So thank you. Learned something new today.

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I've recently been using regular expressions in vb.net, I am not sure if I am missing something in the original post, but if you are just looking for "www.google.com" and not trying to pull domains then you should be able to use the following;-


"\b(www.google.com)"
[/CODE]

I saved a copy of this cheat sheet for my future reference, it may be helpful for you http://www.addedbyte...oad/regular-expressions-cheat-sheet-v1/png/

Edit: Just to note that you would need to convert your search string to lowercase, otherwise my code won't pick up on any capitalization

Edited by MRGRIM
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The power of regular expressions is that they can specify patterns, not just fixed characters. Here are the most basic patterns which match single chars:

  • a, X, 9, < -- ordinary characters just match themselves exactly. The meta-characters which do not match themselves because they have special meanings are: . ^ $ * + ? { [ ] \ | ( ) (details below)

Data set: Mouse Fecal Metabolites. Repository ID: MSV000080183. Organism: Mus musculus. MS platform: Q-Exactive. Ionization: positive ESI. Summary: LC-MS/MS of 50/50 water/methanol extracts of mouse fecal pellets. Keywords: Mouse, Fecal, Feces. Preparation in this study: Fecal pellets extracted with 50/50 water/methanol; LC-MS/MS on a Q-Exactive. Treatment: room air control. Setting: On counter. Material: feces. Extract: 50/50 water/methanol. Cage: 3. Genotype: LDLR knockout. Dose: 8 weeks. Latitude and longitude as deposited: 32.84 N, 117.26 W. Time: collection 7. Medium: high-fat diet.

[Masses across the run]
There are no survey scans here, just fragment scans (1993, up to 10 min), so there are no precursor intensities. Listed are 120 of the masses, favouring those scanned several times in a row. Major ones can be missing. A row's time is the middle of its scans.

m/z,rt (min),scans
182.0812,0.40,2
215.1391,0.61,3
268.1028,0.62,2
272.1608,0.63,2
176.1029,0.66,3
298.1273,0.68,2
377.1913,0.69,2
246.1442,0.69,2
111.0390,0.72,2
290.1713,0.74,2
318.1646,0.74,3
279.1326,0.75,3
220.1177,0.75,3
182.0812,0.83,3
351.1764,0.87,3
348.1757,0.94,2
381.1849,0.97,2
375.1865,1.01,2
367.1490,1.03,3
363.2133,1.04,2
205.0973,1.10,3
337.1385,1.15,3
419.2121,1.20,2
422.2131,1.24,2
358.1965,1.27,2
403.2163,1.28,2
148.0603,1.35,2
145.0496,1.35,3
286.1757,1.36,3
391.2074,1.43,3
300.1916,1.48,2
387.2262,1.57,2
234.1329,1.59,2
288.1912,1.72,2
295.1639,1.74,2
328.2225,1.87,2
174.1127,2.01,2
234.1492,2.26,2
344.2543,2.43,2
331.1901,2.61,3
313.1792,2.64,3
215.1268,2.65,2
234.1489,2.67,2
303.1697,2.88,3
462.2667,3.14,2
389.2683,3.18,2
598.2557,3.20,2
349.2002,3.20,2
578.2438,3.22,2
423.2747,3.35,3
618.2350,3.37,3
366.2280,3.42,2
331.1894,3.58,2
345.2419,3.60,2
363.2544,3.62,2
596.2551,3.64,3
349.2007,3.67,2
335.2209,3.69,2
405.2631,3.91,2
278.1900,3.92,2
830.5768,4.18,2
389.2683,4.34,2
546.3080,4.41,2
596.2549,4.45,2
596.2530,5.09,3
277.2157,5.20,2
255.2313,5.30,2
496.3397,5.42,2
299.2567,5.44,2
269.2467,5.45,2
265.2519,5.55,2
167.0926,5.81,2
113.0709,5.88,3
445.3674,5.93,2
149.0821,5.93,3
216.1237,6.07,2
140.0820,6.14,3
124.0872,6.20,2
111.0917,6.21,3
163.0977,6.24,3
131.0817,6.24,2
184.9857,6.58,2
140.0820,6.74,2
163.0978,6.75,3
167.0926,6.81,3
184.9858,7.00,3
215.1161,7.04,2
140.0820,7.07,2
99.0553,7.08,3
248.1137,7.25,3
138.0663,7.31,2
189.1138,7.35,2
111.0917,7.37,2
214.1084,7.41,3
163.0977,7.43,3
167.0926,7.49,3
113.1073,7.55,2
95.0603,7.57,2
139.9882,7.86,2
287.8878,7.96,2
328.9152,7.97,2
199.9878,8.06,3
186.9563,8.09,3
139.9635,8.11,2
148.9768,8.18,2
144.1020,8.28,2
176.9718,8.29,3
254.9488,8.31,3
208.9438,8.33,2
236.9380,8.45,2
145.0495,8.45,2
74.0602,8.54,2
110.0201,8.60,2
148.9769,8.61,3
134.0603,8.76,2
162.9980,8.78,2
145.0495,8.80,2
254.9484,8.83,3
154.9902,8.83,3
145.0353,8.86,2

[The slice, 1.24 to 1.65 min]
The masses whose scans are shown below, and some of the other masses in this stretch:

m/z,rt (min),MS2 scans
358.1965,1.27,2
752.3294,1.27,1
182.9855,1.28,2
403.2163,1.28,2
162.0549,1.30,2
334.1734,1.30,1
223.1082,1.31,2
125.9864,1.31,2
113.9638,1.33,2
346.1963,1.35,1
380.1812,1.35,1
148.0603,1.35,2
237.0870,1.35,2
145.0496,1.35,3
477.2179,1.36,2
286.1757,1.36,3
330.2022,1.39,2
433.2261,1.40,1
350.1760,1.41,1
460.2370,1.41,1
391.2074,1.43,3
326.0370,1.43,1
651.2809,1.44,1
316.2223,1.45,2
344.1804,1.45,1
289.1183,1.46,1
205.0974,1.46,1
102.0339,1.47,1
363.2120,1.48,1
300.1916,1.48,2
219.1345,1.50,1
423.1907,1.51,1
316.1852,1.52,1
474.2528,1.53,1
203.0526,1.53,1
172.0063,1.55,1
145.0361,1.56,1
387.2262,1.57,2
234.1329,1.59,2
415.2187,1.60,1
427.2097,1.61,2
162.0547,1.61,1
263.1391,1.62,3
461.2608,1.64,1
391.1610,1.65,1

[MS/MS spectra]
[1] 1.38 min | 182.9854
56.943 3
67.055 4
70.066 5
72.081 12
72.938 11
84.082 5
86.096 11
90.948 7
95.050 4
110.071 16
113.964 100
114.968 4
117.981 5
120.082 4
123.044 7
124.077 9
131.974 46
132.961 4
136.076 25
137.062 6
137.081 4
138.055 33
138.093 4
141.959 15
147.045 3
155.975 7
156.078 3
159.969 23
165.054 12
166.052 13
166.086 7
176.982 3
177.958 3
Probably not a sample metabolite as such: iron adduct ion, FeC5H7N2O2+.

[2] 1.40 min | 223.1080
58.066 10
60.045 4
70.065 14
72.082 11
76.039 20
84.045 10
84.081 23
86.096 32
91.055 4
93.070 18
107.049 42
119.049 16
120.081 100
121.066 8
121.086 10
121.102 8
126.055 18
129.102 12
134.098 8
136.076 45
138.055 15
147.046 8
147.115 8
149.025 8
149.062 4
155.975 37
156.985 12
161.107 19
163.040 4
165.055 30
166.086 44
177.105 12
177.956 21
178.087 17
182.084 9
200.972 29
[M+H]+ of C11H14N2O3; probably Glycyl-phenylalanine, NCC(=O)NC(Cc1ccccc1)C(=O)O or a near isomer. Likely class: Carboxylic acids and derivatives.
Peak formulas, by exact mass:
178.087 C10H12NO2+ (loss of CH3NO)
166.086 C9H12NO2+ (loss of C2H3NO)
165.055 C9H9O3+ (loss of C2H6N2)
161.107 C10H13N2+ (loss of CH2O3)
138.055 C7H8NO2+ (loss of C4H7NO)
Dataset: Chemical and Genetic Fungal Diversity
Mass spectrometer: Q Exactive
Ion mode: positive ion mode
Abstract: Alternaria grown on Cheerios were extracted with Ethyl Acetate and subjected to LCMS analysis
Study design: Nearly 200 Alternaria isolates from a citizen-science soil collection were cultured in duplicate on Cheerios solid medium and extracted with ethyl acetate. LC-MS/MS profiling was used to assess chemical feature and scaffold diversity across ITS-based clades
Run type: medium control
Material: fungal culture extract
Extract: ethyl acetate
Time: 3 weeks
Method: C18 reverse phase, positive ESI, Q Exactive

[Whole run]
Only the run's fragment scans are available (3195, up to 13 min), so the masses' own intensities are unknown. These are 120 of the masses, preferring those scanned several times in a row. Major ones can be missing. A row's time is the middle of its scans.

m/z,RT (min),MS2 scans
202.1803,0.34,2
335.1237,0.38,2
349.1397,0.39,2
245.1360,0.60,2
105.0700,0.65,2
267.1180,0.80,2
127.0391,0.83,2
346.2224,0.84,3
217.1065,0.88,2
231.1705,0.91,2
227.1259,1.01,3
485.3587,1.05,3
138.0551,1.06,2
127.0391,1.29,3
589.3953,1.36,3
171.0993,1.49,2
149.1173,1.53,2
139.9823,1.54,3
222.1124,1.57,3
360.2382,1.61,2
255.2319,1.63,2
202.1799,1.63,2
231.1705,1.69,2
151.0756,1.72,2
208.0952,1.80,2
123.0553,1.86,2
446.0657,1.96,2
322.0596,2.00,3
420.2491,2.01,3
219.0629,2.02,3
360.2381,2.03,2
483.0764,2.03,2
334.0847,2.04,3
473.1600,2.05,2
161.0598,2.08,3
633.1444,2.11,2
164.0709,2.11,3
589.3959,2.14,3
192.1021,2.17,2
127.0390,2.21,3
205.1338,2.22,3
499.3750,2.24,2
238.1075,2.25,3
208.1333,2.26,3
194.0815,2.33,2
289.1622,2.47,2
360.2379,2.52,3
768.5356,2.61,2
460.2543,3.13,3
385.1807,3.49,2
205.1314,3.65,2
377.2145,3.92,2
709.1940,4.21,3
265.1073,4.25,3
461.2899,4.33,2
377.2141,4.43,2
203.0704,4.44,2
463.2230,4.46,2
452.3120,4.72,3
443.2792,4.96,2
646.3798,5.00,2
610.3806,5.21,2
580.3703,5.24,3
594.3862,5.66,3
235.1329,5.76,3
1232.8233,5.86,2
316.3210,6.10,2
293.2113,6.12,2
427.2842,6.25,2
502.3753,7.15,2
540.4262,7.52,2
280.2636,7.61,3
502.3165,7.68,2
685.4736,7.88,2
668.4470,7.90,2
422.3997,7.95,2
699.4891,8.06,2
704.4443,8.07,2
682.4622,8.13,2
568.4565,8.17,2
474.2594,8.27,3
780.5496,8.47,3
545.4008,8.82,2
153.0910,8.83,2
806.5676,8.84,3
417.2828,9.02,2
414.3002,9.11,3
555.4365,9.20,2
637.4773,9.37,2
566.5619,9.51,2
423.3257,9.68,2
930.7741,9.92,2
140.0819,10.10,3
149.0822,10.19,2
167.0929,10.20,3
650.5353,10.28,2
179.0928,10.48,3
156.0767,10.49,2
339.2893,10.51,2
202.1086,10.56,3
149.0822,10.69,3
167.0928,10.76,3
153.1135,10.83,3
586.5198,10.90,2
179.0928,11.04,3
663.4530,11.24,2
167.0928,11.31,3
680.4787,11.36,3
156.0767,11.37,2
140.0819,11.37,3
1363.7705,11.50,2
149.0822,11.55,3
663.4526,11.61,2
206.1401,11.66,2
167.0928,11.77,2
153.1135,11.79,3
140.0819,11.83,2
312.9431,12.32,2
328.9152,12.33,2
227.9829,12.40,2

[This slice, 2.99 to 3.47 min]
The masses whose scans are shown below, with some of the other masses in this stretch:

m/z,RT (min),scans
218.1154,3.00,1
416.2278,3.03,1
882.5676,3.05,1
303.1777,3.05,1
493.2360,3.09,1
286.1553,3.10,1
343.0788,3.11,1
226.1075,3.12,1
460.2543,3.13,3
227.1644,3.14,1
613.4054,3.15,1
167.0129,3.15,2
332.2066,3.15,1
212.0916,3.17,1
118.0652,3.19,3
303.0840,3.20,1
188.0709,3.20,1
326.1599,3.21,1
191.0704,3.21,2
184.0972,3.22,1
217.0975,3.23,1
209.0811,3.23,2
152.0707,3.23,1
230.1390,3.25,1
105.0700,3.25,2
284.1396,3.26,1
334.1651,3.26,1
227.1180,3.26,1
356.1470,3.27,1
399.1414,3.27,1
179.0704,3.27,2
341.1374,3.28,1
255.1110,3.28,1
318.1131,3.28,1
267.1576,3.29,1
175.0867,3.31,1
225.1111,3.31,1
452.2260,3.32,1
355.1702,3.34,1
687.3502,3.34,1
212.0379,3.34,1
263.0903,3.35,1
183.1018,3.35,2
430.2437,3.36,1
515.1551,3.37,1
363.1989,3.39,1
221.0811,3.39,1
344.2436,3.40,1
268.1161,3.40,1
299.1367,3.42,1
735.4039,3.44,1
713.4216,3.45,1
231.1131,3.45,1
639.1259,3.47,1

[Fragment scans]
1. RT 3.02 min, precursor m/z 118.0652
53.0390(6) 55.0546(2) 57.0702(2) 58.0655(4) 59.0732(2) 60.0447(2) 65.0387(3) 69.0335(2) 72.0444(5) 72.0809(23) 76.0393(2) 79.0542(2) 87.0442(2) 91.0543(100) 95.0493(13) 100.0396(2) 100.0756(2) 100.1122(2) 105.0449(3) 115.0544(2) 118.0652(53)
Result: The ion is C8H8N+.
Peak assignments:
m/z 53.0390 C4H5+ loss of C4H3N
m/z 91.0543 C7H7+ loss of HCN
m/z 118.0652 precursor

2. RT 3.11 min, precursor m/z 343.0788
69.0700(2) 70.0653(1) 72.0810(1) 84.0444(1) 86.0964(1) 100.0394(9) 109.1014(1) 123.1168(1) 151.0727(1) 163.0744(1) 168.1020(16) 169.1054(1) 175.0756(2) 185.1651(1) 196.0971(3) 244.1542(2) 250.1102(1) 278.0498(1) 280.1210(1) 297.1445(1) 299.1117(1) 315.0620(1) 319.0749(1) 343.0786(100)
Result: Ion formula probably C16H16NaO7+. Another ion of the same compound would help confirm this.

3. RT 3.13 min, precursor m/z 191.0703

• . (a period) -- matches any single character except newline '\n'
  • \w -- (lowercase w) matches a "word" character: a letter or digit or underbar [a-zA-Z0-9_]. Note that although "word" is the mnemonic for this, it only matches a single word char, not a whole word. \W (upper case W) matches any non-word character.
  • \b -- boundary between word and non-word
  • \s -- (lowercase s) matches a single whitespace character -- space, newline, return, tab, form [ \n\r\t\f]. \S (upper case S) matches any non-whitespace character.
  • \t, \n, \r -- tab, newline, return
  • \d -- decimal digit [0-9] (some older regex utilities do not support but \d, but they all support \w and \s)
  • ^ = start, $ = end -- match the start or end of the string
  • \ -- inhibit the "specialness" of a character. So, for example, use \. to match a period or \\ to match a slash. If you are unsure if a character has special meaning, such as '@', you can put a slash in front of it, \@, to make sure it is treated just as a character.